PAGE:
How Big Corporations Will Appeal to Young Talent
Blog Post › A Culture that Fuels Our Strategy
In recent years, young talent (Gen Y/Millennials and Gen Z) has begun to demand big changes from their work life and employers. The world of work has changed greatly since these generations entered the work force. For many years people have worked with only one purpose – to earn an income. Additionally, most worked at one company for their entire career and adhered to all the demands a company made of them. Today, with technological advances, global teamwork, virtual communication and collaboration and influencing topics like the drive for more equality and inclusion at work, people young and old are looking for much more than an income and more “purpose” in their jobs.
Young talent expects greater transparency, purpose, social responsibility and sustainability as well as positive impact from corporations. Aspects like these used to be the prerogative of an organization for its own purposes, but now are important just to attract and retain talent. Flexibility and a more “modern” working environment, including benefits such as versatile work hours, less rigid or formal settings, dog-friendly and family-friendly offices are all attractors of the modern young worker. Young talent also wants better work-life balance, more autonomy, and the ability to make an impact in their work as opposed to just “towing the party line.”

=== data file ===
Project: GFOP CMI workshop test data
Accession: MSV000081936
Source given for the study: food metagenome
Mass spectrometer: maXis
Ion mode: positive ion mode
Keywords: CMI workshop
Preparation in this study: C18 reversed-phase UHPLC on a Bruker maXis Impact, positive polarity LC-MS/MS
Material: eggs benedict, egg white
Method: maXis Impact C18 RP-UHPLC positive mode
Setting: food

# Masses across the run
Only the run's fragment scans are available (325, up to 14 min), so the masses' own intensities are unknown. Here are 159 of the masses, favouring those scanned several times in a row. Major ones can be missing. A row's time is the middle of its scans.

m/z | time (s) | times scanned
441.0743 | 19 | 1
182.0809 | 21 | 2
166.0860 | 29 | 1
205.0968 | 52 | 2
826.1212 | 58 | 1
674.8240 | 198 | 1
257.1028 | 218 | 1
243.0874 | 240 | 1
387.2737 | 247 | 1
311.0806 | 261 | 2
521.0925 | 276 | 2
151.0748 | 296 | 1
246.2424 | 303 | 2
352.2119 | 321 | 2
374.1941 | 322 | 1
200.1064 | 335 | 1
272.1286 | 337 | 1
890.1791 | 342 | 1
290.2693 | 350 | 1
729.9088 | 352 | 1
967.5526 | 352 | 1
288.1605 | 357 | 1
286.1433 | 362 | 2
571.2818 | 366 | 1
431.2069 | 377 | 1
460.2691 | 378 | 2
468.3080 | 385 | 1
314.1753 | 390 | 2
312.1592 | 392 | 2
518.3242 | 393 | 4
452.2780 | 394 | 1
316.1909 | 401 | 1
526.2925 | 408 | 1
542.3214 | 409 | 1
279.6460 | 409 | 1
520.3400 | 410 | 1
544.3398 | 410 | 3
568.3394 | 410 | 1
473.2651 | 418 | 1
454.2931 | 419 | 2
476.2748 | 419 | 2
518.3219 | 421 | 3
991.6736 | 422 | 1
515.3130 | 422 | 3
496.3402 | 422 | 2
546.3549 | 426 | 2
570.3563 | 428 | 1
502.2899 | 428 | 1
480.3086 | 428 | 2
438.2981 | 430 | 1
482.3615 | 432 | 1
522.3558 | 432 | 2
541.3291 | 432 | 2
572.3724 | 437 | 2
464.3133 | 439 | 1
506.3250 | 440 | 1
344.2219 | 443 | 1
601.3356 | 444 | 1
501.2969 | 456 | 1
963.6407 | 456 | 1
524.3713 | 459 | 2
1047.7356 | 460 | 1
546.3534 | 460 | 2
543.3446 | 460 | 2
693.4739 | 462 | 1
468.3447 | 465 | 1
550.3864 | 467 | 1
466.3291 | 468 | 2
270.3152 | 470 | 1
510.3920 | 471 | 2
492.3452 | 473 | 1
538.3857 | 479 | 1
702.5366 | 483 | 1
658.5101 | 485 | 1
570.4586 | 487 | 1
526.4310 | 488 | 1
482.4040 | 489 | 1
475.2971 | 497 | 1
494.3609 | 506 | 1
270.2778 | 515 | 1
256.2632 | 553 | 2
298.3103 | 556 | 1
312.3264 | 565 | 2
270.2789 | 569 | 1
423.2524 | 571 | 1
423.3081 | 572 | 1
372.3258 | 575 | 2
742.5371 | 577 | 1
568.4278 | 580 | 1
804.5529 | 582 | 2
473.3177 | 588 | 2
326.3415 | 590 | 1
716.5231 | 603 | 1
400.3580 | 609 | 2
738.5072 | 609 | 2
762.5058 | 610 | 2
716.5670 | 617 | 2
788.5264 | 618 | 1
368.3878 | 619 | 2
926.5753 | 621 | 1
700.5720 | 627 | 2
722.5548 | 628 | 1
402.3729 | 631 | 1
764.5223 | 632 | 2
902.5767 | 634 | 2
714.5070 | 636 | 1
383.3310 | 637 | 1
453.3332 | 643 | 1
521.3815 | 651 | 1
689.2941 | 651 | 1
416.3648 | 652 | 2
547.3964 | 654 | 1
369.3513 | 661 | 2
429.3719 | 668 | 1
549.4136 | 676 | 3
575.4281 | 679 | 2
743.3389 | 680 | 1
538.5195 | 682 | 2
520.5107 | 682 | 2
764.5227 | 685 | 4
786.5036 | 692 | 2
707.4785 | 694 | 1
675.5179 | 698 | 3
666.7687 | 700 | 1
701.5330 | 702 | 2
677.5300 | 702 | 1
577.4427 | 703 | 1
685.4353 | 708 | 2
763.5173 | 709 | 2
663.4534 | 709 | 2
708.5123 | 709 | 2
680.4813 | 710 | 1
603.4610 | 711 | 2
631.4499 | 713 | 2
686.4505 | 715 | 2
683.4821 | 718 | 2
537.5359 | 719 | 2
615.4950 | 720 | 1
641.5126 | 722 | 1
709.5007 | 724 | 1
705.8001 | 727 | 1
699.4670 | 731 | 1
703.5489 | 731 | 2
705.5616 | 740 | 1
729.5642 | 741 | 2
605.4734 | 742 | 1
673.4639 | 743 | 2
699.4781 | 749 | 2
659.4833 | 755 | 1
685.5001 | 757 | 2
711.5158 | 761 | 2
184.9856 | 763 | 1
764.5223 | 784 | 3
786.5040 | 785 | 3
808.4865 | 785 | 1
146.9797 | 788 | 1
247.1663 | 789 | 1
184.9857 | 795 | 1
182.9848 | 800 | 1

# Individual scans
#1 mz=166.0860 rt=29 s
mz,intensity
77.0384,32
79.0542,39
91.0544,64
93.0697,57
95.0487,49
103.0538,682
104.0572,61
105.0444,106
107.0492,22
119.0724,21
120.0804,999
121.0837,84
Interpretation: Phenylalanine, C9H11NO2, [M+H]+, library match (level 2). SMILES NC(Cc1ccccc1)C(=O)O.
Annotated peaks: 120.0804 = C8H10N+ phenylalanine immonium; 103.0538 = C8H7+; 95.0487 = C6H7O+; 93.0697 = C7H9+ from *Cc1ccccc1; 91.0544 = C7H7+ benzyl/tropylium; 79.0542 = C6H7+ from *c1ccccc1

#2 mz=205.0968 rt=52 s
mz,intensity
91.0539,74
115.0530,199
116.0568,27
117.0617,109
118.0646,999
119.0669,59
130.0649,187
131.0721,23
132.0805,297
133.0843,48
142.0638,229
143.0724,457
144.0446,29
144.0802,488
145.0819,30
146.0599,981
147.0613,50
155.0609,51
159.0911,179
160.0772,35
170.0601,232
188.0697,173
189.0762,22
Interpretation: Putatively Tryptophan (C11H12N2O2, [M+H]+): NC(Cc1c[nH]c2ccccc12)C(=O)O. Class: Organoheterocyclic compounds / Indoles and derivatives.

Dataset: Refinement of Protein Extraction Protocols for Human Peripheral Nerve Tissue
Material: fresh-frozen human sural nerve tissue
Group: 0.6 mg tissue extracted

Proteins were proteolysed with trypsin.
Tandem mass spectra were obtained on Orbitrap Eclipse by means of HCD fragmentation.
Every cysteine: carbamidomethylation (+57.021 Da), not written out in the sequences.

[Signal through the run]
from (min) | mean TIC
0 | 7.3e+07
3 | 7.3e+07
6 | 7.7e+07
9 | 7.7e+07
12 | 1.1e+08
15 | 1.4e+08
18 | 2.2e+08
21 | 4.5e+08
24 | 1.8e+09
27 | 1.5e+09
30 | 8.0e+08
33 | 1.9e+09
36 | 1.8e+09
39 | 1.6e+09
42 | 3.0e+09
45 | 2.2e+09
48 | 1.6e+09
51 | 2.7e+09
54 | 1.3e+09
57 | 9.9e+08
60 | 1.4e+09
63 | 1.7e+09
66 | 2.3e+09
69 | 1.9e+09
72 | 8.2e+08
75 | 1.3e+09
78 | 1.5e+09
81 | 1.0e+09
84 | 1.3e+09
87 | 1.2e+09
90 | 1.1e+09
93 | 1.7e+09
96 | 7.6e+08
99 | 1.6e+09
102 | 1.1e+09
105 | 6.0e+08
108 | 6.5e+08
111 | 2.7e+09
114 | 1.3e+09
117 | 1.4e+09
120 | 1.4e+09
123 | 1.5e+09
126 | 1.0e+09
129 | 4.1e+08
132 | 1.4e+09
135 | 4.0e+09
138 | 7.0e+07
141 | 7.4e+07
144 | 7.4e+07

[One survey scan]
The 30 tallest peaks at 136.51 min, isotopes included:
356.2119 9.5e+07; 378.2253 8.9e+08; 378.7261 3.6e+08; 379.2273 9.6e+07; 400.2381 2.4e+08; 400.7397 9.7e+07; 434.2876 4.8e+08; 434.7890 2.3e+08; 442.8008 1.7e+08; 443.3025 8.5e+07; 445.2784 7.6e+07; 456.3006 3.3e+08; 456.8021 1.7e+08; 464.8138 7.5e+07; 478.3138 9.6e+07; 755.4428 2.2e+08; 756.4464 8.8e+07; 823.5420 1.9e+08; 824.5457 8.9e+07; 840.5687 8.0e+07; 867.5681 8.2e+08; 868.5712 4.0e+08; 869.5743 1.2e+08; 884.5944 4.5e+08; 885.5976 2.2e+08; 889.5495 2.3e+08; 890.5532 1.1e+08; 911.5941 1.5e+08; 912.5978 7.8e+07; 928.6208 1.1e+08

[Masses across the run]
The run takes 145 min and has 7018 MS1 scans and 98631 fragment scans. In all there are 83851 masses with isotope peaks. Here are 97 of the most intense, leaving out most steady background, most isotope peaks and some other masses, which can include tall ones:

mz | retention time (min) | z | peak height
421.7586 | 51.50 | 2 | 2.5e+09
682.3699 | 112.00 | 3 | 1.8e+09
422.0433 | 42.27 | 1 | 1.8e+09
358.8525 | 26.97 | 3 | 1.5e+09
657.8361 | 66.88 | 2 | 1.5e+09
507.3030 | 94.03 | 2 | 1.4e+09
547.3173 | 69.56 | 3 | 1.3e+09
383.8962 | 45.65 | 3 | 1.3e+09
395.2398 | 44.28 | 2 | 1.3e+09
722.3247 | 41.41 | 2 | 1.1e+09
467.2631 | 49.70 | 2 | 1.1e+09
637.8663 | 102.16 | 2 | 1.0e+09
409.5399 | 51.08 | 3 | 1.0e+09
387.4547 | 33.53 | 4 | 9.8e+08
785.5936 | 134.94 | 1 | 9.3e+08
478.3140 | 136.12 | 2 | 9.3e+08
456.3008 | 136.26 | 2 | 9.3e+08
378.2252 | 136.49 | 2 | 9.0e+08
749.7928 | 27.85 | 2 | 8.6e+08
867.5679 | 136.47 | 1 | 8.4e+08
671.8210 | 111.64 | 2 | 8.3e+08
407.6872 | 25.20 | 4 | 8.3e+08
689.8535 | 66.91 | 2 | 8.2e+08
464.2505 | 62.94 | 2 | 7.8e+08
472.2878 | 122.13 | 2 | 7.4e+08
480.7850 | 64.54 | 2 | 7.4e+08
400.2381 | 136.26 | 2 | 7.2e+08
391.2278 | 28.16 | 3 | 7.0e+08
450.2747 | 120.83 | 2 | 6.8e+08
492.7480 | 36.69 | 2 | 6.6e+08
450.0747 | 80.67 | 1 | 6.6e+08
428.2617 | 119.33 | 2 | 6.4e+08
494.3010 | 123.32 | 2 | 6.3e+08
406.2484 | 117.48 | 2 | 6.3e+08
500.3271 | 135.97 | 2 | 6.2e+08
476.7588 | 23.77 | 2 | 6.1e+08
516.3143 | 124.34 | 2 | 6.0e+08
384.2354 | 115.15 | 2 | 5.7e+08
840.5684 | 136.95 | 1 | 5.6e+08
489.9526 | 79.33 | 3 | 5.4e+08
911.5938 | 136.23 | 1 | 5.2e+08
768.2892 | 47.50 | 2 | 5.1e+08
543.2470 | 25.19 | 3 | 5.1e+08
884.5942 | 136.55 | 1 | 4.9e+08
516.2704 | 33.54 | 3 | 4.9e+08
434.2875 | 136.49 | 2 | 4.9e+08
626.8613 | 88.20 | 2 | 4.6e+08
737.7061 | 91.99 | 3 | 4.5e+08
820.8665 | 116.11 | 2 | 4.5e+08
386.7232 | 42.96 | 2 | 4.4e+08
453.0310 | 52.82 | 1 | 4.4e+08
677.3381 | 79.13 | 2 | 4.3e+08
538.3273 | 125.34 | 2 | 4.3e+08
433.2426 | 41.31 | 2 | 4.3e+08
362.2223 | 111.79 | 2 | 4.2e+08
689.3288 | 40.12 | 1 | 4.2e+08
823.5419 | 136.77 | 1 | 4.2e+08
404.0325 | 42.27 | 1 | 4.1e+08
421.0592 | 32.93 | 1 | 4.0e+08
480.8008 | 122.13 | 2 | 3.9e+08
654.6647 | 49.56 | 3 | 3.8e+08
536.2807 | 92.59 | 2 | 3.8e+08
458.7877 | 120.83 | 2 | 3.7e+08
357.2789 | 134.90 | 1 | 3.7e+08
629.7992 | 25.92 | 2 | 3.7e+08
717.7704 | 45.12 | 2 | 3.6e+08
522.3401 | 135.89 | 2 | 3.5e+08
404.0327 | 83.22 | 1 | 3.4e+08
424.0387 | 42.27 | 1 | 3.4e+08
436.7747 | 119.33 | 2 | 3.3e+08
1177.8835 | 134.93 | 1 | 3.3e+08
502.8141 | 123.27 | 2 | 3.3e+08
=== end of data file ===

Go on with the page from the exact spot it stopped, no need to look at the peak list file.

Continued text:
Companies must pay attention to not simply attract talent but to retain it while inspiring higher performance.
With a talent shortage that could reach 85.2 million people globally by 2030 according to Korn Ferry, it is now more important than ever for companies to consider what young talent is seeking. Implementing new ways of working will not only improve talent acquisition and retention, but also employee engagement and productivity.
Aligning a defined purpose with their work and making work a more integrated part of their lives seems to be at the core of the what the future generations of talent are seeking. The importance of the work environment, culture and norms matching the values of the upcoming talent is changing what it looks like to work for people of all ages…and maybe that is a good thing.